Making it to Marfa: The end of an architectural road trip

by Rolf Kielman, September 5, 2018

This summer we’ve been following Rolf on his architectural road trip from Vermont, through America’s heartland, to his destination in Texas.  As summer winds down, we share the final stop on this journey, a visit to the artistic and serene town of Marfa, Texas.

From Tulsa, Oklahoma, we coursed south across flat lands covered in auburn crop fields with the tree cover slowly disappearing. The red soil slipped into the horizon against the clear blue skies. Flat, but still, a very dramatic landscape, with little in the way of vertical rise. We crossed into north Texas near Wichita Falls and soon found ourselves amidst hundreds of wind turbines. Oklahoma and Texas have exceptional wind generation numbers and we continued to see these vast wind farms throughout our trip.

As the heat mounted, we began to feel the exhausted nature of the landscape. Yes, more windmills but by Abilene, and west to Midland and Odessa, we observed a land ravaged and abused by man. The oil wells began to outnumber the wind turbines and the number of abandoned buildings seemed to vastly exceed those still in use. And those still in use were hastily erected, convenient metal buildings, clearly serving some recently needed and temporary purpose. Everything looked to be temporary … except the abuse of the land. No piece of soil was untouched or upended. Everywhere it was violation and expediency. An earthly armageddon of a sort populated, it seemed, by those who thought little about the world we live on. We could not wait to move on to parts further south … to the artistic calm of Marfa.

Formerly a railroad depot, Marfa has been invaded by artist types following the lead of American sculptor Donald Judd, who relocated from New York City in the early 70’s . The town is rather fashionable.  Gray, white and black predominate. Judd’s son and the Chinati Foundation continue to celebrate the work and life of Judd, and a full complement of other celebrated artists populate the town and its fashionable cultural, food and drink establishments. Restored old trucks and cars mosey about the gridded streets and trendy coffee shops adorn the town. It is quite a place with a setting that is about as far away from anywhere as one could get. You are here with yourself and plenty of other like-minded characters.

Marfa is worth a visit for multiple reasons. One is the Judd compound set in the middle of town and encompassing his former residence as well as two large warehouses that served as his work spaces. These structures are all within a walled compound which includes a raised pool (not unlike a water trough for cattle), a vegetable garden and a linear chicken and pig enclosure. It’s a precisely gridded site that is now toured by the public.

Our guide was an enthused and knowledgeable man who’d come to Marfa as a restauranteur. He espoused a wealth of information and clearly admired Judd, his works, and his way of working. The warehouses now contain displayed Judd works, an extensive library and numerous “bed stations” so that Judd could sleep were he worked. It was all reassuring to me. Judd surrounded himself with all aspects of his work and everyday life. The two were wonderfully intertwined so that one could not distinguish where work ends and the rest of life begins. That’s always been my mode. There is terrific joy in life and work and making the two course naturally together is ultimately satisfying … maybe I too was a junior Judd of sorts … One can dream!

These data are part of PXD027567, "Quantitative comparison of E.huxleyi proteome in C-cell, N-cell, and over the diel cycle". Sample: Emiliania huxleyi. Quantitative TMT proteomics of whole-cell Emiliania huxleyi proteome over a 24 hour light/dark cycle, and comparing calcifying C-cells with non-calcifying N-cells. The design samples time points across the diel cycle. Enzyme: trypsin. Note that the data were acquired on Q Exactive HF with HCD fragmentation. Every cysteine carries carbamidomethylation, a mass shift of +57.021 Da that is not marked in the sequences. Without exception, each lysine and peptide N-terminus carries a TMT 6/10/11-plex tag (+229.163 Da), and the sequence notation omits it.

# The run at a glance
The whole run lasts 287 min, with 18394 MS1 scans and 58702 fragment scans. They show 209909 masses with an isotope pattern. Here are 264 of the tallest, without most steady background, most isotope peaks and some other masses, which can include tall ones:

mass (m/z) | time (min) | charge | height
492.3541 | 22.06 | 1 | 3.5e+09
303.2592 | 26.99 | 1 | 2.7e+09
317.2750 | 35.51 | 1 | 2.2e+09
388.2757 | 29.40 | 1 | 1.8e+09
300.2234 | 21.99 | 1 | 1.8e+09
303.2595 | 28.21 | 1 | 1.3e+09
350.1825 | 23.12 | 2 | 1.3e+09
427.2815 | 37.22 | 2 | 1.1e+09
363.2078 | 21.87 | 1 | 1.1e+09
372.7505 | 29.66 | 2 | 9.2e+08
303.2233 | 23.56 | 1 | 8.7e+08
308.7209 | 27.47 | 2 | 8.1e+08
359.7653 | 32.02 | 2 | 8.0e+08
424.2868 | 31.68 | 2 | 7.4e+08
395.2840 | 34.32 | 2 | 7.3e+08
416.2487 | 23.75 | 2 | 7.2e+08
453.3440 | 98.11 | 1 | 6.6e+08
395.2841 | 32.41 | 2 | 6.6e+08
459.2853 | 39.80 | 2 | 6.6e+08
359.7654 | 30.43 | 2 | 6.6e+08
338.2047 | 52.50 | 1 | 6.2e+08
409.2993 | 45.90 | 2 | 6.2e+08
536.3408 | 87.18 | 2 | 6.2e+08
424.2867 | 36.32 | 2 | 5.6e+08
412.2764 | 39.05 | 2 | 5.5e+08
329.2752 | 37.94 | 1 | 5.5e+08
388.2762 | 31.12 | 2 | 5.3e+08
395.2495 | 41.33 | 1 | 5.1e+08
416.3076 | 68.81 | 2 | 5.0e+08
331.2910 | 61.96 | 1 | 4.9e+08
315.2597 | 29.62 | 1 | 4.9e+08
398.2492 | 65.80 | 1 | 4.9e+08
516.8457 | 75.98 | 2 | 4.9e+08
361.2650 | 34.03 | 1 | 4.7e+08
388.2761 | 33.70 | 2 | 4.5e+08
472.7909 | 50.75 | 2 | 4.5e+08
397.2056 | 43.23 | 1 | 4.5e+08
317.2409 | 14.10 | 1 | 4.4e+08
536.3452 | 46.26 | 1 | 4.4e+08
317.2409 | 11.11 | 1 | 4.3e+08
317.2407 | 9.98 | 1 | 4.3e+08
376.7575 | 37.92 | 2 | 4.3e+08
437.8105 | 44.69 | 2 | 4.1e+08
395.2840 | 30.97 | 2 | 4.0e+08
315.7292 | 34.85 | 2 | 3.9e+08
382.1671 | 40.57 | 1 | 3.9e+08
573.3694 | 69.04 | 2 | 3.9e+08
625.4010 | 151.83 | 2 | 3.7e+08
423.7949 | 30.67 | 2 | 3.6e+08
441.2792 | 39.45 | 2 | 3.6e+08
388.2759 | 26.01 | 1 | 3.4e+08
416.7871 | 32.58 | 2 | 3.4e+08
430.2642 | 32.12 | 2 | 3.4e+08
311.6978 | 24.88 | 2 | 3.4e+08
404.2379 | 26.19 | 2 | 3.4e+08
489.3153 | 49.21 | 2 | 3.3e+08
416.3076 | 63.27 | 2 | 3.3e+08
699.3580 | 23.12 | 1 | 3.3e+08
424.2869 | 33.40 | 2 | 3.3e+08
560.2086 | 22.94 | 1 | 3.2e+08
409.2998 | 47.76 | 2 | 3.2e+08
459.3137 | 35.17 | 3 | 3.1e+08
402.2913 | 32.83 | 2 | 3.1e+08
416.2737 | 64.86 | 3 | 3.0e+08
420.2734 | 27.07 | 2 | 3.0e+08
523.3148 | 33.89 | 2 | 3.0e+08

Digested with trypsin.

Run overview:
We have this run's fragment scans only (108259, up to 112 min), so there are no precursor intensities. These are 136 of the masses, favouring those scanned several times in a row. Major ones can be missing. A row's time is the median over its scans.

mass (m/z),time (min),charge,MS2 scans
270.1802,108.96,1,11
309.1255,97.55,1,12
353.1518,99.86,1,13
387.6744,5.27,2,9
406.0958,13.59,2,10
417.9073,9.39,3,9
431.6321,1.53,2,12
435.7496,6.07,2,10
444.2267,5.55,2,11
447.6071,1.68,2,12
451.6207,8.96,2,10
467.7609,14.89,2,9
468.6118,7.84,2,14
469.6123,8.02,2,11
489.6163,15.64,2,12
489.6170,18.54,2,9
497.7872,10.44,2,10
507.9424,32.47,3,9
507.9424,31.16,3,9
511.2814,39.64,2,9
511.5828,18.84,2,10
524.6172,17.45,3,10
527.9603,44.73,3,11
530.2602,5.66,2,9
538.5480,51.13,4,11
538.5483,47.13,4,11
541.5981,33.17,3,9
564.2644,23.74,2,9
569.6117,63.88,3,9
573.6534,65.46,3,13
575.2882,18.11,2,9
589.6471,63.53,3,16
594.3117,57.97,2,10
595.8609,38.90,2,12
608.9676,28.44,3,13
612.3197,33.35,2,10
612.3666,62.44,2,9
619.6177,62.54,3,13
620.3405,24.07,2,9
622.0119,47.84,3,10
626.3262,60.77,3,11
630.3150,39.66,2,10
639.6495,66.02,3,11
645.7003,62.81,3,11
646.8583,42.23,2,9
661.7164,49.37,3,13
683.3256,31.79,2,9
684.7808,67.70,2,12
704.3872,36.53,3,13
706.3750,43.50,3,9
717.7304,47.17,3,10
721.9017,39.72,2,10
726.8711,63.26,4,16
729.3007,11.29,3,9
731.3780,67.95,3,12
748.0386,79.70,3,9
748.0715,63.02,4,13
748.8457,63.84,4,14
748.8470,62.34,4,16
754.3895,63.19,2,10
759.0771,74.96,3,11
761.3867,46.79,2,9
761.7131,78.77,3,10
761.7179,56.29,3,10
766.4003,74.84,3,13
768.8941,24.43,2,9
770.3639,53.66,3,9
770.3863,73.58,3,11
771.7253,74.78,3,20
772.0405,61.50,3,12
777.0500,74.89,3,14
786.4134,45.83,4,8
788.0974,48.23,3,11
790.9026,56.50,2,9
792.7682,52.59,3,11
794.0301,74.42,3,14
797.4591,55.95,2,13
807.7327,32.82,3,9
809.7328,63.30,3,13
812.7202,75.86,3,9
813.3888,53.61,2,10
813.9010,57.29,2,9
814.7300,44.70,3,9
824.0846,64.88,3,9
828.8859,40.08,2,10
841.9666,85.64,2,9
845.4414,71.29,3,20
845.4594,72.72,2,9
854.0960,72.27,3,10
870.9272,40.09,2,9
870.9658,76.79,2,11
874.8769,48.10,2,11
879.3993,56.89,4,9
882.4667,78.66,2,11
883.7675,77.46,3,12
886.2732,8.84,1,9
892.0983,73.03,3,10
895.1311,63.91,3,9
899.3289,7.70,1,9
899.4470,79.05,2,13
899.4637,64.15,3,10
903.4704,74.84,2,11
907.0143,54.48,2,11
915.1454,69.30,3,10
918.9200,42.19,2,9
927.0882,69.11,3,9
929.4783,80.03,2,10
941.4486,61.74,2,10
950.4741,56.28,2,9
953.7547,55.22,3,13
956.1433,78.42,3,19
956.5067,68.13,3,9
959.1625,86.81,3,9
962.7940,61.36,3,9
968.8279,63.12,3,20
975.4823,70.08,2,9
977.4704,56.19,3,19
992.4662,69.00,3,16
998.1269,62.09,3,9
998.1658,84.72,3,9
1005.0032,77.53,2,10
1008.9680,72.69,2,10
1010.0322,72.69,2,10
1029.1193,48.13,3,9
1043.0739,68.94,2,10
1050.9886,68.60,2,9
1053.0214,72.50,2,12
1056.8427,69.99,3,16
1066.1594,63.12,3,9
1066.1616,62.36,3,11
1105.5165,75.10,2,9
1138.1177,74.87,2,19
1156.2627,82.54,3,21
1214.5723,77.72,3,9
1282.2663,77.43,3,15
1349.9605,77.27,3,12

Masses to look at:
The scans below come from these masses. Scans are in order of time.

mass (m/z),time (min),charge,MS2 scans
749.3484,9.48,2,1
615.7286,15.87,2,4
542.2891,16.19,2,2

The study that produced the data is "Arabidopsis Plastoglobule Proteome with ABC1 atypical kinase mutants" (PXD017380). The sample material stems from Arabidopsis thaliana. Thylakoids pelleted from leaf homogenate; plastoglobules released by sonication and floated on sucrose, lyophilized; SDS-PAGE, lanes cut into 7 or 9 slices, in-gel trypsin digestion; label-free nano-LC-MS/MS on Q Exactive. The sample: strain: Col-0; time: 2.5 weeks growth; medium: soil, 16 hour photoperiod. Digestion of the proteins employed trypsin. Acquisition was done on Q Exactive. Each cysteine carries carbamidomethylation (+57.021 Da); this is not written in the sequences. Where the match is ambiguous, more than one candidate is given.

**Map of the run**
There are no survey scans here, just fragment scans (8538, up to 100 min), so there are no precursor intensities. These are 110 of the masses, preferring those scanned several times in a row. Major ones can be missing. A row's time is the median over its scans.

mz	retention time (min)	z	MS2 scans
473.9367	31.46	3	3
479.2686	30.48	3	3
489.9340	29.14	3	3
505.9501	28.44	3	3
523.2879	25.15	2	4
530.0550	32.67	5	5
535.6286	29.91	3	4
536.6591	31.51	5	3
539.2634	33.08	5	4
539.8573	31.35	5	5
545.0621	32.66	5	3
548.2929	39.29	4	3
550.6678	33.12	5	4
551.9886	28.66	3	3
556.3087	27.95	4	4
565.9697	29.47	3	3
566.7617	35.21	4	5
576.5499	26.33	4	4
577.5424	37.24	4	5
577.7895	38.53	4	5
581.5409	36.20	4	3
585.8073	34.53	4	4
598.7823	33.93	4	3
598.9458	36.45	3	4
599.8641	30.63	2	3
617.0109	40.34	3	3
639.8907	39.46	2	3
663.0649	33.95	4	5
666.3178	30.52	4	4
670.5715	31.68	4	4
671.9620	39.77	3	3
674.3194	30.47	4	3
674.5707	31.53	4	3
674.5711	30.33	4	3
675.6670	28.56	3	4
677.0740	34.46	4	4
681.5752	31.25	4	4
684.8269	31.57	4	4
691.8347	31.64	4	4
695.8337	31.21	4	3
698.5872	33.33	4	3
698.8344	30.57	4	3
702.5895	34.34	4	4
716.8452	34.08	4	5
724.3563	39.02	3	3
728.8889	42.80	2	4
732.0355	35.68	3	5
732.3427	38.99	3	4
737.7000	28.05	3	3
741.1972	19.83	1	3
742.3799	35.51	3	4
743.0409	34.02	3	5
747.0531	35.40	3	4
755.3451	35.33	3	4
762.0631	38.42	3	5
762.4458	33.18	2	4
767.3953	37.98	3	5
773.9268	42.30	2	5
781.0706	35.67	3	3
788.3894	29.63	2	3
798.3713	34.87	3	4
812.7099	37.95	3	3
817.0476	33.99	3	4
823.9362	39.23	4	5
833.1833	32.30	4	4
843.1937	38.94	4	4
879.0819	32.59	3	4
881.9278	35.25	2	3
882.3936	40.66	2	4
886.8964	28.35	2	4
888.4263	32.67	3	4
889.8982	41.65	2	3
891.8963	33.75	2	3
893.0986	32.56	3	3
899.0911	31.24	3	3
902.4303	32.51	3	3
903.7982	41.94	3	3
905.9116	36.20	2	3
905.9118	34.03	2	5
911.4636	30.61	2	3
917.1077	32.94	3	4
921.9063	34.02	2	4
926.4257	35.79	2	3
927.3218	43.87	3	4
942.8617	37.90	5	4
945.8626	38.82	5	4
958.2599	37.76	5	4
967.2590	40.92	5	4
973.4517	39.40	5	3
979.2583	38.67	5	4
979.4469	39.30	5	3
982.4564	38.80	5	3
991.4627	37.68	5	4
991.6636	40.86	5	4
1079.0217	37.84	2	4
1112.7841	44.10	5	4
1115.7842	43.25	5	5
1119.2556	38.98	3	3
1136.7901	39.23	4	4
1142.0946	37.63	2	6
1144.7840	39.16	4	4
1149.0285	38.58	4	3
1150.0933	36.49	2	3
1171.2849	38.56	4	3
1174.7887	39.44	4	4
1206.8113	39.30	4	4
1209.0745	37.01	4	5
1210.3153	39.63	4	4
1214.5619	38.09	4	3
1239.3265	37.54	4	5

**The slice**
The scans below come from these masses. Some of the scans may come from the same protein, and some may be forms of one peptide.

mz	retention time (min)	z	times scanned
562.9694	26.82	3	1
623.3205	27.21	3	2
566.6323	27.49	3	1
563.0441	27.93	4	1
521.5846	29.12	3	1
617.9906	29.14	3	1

Beyond Judd’s work and home compound are two very special constructs. The larger of the two consists of a kilometer-long assemblage of precisely made concrete forms that rest outside on what appeared to be a former grazing meadow.

The forms have common dimensions but vary according to “missing” sides and ends and the way in which the pieces interact with one another. The dimensions are close to 8x8x16 feet and the progression is not unlike the stations of the cross as common forms group together along a perfect north-south axis. It is a monumental and relentless work, easily holding its own with the likes of Stonehenge and the Urubamba Valley. On a sheer emotional level, I likened the feel of the place to the beauty of observing stands of grass in a large meadow or a forested stretch of trees solemnly standing together. While beautiful as individuals, it is the whole of the forest or the grassy meadow that makes beauty apparent. Judd’s assemblage of concrete is much the same: the light is the agent of illumination and articulation. Astounding.

The second of the constructs is placed indoors. These, by contrast, are polished aluminum boxes … smaller, 4’x4’x8’ or so, arranged individually in rows inside two former military storage structures. Those structures are linear with glass sidewalls and a semicircular roof form. We architects like to think that we can create space that extends out into the exterior, but Judd is several up on us. The light, the aluminum and the glass sidewalls completely blur any sense of edge and the appearance is one of complete motion. The boxes appear to be cavorting with the sky and grasses just outside. The aluminum is half-inch material, exactingly made. Again, a large-scale assemblage, over one hundred “boxes” in all, like leaves shimmering in the sun.

We lived the art life in Marfa and stayed at El Cosmico, a “hotel/motel” comprised of airstream trailers, tents and yurts. We felt adrift in the desert amongst wanna-be hippies, Stevie and I brought back to our early Vermont days. From here we were grooving and moving on to Austin, our final stop on this long, wonderful trip.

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